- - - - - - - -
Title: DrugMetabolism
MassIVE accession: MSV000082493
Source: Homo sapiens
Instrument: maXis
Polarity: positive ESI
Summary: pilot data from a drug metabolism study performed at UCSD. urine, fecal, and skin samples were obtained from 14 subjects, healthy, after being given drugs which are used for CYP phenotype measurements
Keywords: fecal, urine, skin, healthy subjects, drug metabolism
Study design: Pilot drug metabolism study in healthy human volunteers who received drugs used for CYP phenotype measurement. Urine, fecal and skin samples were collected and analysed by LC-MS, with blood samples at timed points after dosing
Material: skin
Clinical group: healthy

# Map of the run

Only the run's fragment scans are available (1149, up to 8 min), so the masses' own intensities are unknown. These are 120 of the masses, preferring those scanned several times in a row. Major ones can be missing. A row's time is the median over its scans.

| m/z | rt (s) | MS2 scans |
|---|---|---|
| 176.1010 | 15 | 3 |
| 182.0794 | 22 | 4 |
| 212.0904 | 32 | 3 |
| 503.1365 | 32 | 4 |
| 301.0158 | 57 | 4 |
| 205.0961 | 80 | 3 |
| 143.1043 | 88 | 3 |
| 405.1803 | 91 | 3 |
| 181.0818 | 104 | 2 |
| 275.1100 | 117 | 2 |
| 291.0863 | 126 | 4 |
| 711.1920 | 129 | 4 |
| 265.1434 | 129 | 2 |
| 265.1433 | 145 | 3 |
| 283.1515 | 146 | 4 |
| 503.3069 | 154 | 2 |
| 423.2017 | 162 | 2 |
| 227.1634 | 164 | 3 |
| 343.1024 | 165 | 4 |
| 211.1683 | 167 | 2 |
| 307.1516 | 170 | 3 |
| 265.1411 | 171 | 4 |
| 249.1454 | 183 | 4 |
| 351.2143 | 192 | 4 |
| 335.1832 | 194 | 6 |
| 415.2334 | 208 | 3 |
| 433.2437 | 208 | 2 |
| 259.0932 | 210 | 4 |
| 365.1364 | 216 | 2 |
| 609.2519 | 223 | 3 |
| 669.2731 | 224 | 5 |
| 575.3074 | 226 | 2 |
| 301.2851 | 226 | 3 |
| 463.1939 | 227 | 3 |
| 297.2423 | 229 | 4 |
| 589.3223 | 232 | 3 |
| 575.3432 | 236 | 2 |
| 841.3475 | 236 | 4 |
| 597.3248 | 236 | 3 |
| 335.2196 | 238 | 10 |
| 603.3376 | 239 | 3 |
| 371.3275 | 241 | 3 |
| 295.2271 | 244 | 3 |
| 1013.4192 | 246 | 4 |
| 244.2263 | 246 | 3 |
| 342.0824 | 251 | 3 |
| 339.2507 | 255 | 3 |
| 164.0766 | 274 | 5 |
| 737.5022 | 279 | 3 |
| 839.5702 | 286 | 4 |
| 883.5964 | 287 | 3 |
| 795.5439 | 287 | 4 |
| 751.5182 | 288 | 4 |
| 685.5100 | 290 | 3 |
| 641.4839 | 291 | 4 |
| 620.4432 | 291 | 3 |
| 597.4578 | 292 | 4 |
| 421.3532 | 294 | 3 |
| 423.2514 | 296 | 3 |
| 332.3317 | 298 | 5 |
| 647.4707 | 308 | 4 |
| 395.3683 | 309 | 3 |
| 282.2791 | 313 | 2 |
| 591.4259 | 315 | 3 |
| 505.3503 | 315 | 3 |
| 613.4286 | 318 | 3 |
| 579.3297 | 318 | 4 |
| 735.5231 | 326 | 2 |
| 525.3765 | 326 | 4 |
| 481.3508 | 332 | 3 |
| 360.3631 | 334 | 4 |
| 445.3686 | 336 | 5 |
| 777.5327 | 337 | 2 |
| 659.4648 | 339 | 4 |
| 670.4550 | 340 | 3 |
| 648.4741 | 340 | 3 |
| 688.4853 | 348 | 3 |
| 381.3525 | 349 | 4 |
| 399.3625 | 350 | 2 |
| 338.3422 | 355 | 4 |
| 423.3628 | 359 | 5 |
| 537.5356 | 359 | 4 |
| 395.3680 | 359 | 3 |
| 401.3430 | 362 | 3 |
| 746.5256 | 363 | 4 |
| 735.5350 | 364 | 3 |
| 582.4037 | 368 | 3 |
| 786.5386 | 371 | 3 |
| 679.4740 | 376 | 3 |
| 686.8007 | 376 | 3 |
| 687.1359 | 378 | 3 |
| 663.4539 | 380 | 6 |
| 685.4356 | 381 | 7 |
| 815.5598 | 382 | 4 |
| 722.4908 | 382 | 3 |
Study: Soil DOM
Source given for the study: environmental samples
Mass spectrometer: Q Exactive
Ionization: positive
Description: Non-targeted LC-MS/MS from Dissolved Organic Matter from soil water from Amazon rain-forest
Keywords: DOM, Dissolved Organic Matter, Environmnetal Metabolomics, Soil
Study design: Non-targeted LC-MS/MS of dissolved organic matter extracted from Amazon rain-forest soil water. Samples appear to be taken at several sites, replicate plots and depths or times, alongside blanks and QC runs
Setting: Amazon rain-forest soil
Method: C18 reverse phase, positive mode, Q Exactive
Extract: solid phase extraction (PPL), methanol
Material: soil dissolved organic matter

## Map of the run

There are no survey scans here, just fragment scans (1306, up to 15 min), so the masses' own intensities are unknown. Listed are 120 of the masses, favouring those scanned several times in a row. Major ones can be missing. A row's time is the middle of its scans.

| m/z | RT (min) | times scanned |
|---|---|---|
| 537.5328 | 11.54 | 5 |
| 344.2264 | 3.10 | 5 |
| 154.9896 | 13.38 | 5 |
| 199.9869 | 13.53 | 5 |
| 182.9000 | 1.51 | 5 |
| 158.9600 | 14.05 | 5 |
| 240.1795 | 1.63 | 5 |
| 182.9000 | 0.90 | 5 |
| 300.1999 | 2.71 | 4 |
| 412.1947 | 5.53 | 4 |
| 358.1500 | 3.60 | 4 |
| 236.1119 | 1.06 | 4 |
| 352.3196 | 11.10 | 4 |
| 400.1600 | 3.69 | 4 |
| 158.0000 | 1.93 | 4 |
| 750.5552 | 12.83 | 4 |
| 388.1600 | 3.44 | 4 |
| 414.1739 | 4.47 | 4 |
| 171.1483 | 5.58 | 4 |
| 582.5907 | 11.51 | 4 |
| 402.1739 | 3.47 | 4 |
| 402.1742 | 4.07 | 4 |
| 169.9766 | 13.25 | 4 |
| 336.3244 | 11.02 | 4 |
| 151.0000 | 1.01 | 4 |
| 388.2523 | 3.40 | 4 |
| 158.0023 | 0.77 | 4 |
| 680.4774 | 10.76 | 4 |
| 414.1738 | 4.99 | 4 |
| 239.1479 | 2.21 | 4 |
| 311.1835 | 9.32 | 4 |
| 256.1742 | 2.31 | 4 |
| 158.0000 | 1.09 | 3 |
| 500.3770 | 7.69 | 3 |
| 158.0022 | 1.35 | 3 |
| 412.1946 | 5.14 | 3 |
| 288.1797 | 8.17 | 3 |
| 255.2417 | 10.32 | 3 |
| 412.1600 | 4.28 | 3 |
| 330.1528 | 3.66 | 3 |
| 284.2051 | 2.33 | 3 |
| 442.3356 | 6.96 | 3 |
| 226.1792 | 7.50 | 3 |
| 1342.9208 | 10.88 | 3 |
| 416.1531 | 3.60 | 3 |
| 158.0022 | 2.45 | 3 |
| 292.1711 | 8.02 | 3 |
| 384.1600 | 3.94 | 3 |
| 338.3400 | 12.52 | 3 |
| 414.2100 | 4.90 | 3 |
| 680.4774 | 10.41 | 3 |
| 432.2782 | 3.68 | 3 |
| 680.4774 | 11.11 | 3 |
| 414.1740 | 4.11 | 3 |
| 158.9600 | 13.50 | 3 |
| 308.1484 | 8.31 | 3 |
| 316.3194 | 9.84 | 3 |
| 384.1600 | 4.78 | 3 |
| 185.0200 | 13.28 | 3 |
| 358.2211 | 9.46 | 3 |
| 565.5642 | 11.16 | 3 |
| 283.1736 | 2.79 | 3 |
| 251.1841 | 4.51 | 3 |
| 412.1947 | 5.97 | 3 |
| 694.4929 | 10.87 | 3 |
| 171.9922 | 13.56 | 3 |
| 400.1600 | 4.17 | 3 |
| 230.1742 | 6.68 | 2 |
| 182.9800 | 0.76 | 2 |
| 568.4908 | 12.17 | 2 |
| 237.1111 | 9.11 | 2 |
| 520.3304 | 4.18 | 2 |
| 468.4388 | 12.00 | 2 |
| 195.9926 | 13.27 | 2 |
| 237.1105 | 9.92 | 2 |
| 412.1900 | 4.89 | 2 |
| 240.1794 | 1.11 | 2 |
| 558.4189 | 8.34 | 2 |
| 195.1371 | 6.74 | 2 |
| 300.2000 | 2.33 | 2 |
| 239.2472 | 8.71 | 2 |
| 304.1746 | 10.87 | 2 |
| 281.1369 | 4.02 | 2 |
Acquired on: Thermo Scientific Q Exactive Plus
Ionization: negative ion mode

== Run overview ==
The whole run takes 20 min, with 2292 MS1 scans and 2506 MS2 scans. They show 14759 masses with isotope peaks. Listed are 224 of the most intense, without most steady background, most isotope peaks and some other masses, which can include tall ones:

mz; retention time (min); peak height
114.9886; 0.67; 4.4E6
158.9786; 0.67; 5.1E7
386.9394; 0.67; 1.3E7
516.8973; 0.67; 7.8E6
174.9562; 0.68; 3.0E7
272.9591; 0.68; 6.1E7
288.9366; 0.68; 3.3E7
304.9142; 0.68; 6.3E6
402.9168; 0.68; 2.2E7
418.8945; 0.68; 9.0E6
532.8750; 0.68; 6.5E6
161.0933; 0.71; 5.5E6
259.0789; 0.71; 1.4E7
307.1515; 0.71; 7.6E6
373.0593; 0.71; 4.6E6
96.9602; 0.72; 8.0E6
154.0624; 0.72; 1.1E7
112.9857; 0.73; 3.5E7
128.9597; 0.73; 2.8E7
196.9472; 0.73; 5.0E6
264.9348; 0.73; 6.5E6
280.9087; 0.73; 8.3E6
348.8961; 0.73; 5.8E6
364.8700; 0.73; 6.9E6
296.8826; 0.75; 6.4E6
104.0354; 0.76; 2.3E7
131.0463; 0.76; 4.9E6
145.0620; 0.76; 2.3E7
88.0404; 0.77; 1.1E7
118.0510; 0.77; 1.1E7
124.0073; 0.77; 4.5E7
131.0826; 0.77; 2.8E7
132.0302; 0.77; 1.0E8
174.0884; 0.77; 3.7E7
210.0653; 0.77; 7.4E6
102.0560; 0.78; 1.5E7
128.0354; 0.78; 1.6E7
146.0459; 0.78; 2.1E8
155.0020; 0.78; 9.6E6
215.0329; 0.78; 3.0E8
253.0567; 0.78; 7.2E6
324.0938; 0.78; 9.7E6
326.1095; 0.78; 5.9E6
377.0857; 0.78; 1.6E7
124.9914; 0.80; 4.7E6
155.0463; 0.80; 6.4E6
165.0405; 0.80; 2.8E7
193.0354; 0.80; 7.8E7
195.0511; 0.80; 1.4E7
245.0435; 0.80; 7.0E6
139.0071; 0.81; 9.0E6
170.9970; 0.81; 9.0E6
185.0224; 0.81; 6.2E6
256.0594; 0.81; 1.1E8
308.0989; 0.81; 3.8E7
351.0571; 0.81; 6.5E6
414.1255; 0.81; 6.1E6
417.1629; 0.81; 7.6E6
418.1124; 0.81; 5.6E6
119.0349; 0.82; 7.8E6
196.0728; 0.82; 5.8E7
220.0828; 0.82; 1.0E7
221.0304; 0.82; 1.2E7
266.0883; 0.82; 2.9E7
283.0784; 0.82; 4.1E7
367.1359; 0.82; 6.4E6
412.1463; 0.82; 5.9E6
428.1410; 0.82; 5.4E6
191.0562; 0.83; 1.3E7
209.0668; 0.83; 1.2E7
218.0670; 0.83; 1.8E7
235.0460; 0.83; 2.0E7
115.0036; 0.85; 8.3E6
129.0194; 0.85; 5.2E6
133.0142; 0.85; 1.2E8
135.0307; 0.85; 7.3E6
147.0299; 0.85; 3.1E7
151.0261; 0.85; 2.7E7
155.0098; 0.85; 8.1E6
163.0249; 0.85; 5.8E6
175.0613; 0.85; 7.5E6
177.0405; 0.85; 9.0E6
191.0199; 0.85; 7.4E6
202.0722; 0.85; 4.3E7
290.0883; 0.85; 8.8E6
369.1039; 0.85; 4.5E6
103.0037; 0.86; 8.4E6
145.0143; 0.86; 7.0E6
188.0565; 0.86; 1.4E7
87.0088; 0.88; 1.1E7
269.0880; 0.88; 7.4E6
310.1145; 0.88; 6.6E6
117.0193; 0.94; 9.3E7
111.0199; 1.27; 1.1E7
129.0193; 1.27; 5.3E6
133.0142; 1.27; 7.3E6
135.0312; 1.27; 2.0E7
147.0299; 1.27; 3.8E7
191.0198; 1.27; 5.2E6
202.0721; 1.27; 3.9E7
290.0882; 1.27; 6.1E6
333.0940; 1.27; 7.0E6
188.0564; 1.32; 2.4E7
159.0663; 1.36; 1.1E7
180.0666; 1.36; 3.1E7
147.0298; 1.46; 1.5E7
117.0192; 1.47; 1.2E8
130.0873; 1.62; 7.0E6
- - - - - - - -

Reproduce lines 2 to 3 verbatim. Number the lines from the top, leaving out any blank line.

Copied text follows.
MassIVE accession: MSV000082493
Source: Homo sapiens